Eastern Germany offers location advantages for the automotive supply industry despite major challenges
In the Automotive Industry Outlook 2030+, researchers from the Fraunhofer Institute for Systems and Innovation Research ISI in Karlsruhe and the Fraunhofer Center for International Management and Knowledge Economy IMW in Leipzig have looked at the German and, in particular, the East German automotive industry. The study, commissioned by the Labour and Environment Foundation of the IGBCE, focuses on the current economic importance of the industry, its future challenges, and options for action in regard to trade unions, politics, industry and the public in the region.
The automotive industry is the strongest in the German manufacturing sector. The German automotive industry is also well positioned internationally: In Europe, Germany ranks first among manufacturing countries, and worldwide it is among the top 5. German motor vehicle manufacturers (OEMs) exported around three-quarters of their passenger cars produced in Germany to sales markets around the world in 2020. For the Automotive Industry Outlook 2030+, researchers from Fraunhofer ISI and Fraunhofer IMW have investigated how the German automotive industry is currently positioned and to what extent it is affected by transformations such as digitalization, globalization, climate policy and demographic change.
One focus of the analysis was specifically on eastern Germany. There, only individual OEMs with pure production sites have established themselves, while nationwide automotive manufacturers and supplier industries are concentrated mainly in the west and especially in the south of the country. Although the eastern parts of Germany as a business location are characterized by many small and medium-sized enterprises, a strong wage differential compared to the west, relatively few production facilities overall and, above all, not a single company headquarters of an OEM, the researchers were nevertheless able to identify some location advantages.
For example, the eastern German automotive and supplier industry is characterized by a low lock-in, i.e., a low path dependency on the development of the internal combustion engine – as evidenced by the fact that many OEMs have already partially or completely switched production here to electric motors. The establishment of the American car manufacturer Tesla foreshadows the emergence of an electromobility cluster in Berlin/Brandenburg. These developments are favored by the high acceptance of the automotive and supplier industry among the eastern German population and the stable position of the chemical industry in the Central German chemical triangle.
Across Germany, around 940,000 people were employed in the automotive industry in 2018, and 260,000 in core suppliers. Seven percent of these figures are in eastern Germany. The share of full-time employment is high, as is the gross value added with more than 100,000 euros per employee. The low proportion of female and foreign employees in the sector in eastern Germany is striking. It can also be seen that jobs for specialists and experts, especially IT specialists, are mainly concentrated in the west. The situation is similar with training opportunities. This could explain why the proportion of young employees is higher in the west. In contrast, there are more training opportunities in eastern Germany in relation to the number of inhabitants.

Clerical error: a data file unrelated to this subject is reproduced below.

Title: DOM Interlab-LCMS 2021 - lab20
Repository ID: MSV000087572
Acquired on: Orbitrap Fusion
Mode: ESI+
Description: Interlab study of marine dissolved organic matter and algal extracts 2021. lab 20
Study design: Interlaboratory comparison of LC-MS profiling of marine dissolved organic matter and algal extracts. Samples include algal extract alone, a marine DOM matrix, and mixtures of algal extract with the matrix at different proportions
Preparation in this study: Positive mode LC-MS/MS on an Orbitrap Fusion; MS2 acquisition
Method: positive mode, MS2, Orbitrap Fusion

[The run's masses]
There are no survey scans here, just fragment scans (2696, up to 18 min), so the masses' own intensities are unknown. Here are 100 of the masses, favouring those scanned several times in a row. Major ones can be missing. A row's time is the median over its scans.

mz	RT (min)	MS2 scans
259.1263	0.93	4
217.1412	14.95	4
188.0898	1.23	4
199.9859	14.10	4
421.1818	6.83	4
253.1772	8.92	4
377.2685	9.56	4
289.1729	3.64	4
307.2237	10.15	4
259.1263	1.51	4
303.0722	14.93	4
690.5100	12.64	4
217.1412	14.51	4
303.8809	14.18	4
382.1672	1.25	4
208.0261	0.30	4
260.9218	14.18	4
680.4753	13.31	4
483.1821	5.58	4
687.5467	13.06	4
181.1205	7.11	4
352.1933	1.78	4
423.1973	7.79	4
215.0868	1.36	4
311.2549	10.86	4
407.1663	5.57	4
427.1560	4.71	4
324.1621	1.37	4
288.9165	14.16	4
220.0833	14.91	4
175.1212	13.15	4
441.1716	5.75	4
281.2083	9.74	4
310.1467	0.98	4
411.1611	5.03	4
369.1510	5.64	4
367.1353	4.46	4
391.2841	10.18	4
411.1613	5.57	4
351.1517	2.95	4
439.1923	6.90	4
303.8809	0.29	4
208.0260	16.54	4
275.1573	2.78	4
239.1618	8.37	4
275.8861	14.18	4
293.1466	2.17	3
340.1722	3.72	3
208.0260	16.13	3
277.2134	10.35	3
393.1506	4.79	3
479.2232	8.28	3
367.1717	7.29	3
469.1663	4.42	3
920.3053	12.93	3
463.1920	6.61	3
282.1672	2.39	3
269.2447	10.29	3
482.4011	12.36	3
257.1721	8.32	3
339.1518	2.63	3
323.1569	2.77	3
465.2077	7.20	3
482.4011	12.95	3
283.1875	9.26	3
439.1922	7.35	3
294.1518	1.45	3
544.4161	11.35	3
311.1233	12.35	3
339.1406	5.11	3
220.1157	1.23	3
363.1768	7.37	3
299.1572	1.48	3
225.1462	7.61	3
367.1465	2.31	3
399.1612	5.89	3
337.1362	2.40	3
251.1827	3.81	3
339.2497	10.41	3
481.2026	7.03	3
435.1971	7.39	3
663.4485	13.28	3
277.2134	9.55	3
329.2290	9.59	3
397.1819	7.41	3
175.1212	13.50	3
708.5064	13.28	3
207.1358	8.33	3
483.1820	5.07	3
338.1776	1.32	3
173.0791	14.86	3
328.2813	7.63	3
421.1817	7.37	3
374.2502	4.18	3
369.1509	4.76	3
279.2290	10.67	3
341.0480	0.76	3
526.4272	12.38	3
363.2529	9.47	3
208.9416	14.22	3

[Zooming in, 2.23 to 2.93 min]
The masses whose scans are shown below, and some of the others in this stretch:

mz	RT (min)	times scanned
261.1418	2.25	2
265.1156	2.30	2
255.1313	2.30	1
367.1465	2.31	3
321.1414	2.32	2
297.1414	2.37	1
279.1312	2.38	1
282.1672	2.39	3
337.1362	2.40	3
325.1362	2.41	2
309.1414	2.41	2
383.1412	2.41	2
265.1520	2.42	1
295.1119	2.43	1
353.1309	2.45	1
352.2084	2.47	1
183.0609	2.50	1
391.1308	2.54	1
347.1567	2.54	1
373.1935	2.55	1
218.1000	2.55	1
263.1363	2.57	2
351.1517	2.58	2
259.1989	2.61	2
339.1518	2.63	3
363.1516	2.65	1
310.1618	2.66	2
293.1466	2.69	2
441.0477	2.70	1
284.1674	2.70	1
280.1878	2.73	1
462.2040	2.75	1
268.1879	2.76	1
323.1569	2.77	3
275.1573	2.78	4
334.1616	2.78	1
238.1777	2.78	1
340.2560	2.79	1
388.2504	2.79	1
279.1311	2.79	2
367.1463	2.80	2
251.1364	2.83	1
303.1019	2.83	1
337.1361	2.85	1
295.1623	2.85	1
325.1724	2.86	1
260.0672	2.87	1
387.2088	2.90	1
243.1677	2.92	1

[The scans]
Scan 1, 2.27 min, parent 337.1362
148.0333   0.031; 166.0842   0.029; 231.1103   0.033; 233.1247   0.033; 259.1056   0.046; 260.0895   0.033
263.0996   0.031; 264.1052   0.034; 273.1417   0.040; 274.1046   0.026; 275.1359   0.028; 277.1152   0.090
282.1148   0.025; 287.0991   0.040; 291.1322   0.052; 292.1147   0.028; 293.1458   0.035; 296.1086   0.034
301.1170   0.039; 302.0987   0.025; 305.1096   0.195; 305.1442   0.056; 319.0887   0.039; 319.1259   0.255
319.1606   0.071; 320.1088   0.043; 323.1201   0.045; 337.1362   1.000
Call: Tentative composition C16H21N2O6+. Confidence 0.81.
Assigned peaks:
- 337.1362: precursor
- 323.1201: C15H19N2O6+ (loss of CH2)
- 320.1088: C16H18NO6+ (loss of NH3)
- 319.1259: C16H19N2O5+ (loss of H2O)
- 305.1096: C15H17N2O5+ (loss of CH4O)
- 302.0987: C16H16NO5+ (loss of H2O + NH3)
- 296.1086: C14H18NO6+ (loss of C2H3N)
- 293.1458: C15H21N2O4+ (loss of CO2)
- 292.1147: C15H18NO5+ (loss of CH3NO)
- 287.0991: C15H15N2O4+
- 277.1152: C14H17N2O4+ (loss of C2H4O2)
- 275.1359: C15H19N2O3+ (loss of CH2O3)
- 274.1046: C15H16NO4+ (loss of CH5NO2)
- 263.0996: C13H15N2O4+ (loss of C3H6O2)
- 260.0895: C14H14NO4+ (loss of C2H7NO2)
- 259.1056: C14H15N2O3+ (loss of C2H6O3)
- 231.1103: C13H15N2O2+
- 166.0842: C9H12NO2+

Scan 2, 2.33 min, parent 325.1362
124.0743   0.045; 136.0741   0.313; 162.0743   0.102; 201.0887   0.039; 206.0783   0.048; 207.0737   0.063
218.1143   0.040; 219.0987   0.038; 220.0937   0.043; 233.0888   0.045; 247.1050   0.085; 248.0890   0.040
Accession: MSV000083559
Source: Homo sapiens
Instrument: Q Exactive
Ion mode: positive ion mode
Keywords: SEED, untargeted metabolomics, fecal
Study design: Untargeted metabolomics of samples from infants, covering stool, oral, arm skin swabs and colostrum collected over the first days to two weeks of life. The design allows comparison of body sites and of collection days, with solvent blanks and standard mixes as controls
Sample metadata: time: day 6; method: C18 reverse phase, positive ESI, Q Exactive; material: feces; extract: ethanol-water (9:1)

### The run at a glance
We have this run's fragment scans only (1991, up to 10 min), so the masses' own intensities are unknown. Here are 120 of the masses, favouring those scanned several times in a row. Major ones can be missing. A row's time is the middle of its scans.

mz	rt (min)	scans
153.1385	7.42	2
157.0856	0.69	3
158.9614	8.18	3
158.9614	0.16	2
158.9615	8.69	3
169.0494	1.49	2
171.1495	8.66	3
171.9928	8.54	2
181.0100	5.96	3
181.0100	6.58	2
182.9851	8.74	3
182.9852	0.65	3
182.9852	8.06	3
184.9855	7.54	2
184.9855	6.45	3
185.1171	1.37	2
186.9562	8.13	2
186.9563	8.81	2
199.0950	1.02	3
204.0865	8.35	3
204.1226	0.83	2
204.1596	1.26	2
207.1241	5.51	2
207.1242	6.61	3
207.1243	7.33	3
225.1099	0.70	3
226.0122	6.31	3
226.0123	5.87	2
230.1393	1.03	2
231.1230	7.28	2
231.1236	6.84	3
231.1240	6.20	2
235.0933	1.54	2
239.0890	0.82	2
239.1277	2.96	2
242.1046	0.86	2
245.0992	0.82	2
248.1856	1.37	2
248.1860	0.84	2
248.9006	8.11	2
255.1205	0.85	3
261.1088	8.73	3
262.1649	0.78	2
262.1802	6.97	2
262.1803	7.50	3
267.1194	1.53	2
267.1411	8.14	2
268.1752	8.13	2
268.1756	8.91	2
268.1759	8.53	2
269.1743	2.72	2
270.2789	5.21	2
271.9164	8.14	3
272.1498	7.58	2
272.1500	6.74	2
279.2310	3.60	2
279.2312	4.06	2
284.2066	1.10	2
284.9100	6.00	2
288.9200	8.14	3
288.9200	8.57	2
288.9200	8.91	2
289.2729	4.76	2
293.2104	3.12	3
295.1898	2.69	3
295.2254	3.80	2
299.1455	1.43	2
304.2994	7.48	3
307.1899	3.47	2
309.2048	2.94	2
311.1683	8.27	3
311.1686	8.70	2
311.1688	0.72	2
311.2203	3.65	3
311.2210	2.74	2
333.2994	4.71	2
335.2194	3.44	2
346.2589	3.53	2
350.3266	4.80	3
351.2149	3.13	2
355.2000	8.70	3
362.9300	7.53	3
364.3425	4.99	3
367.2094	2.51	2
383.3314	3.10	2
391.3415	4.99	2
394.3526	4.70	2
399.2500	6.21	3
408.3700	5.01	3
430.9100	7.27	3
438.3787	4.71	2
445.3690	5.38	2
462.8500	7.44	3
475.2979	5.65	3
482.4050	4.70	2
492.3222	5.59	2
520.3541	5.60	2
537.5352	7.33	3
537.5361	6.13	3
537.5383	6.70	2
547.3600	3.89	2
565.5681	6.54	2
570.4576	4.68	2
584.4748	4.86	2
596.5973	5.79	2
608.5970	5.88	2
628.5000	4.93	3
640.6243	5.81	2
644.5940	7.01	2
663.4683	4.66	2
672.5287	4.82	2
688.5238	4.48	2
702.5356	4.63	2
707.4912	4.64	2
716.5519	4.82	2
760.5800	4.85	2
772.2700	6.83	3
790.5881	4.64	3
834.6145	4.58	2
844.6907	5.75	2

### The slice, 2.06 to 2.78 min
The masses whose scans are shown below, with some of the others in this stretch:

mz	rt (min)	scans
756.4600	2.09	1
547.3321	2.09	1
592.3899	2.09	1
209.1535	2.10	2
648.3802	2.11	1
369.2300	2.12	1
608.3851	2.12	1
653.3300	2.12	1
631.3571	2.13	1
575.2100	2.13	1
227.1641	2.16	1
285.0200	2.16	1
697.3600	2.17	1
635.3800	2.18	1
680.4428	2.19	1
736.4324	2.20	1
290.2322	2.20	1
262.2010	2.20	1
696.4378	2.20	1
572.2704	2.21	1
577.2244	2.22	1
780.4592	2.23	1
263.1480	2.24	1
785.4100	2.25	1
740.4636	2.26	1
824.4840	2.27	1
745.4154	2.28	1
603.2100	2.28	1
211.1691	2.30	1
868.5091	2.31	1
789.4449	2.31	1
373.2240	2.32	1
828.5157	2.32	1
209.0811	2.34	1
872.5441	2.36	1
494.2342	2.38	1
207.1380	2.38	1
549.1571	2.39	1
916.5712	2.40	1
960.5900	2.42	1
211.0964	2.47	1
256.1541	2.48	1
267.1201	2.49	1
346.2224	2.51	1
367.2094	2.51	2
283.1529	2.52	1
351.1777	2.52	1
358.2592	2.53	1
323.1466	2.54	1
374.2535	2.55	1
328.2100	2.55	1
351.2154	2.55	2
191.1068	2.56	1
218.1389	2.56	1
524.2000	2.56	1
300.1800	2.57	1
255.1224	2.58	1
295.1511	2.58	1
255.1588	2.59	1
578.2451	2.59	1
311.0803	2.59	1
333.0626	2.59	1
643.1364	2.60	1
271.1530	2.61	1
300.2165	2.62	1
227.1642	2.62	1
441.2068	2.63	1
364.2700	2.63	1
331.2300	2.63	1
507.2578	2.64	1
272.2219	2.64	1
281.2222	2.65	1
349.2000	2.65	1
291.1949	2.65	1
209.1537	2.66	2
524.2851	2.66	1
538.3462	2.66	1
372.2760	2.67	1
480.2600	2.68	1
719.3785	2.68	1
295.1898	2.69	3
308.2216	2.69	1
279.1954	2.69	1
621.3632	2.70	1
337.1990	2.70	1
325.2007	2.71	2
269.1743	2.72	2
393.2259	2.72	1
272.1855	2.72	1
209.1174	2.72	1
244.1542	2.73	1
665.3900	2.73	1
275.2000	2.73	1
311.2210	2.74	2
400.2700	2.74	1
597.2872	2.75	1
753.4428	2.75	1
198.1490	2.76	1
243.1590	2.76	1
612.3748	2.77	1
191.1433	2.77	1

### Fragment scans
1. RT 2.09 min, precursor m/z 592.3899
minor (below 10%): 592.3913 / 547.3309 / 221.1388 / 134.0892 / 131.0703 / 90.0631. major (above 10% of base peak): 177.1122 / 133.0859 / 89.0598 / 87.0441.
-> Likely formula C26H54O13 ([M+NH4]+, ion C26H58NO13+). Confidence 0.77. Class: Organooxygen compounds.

Most of the companies in the eastern German automotive industry are small and medium-sized enterprises. The more competitive large companies are concentrated in western Germany, as is investment in research and development. According to the researchers, the automotive industry is more affected than many other sectors by challenges in the areas of climate change, raw material availability, demographics and innovation pressure. The framework conditions created by the European "Green Deal" or the German Climate Protection Act pose major challenges for the industry. In the production of electric motors, the industry faces particularly risky supply relationships for rare earth materials. In addition, OEMs and suppliers must assert themselves against the market power of international tech groups and Asian supplier companies, which grew rapidly during the Covid-19 pandemic.
The establishment of regionally closed value chains in the sense of a circular economy can help to increase the resilience of the European automotive industry against distortions and at the same time save on resources and emissions. Therefore, the establishment of an international electric vehicle production cluster in Brandenburg can reduce dependence on volatile world markets. Further recommendations for action by the Fraunhofer researchers for strengthening the German and in particular, eastern German automotive and automotive supplier industries include subsidies for research activities by small and medium-sized enterprises and the establishment of test fields for new types of mobility models. They emphasize the strengthening of training and continuing education, for example by means of dual courses of study, as well as a rapid expansion of charging infrastructures and the 5G network.
Contact persons at Fraunhofer IMW
Research Fellow, Center for Economics of Materials CEM
Fraunhofer Center for International Management and Knowledge Economy IMW – Halle (Saale) branch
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The Fraunhofer Institute for Systems and Innovation Research ISI analyzes the origins and impacts of innovations. We research the short- and long-term developments of innovation processes and the impacts of new technologies and services on society. On this basis, we are able to provide our clients from industry, politics and science with recommendations for action and perspectives for key decisions. Our expertise is founded on our scientific competence as well as an interdisciplinary and systemic research approach.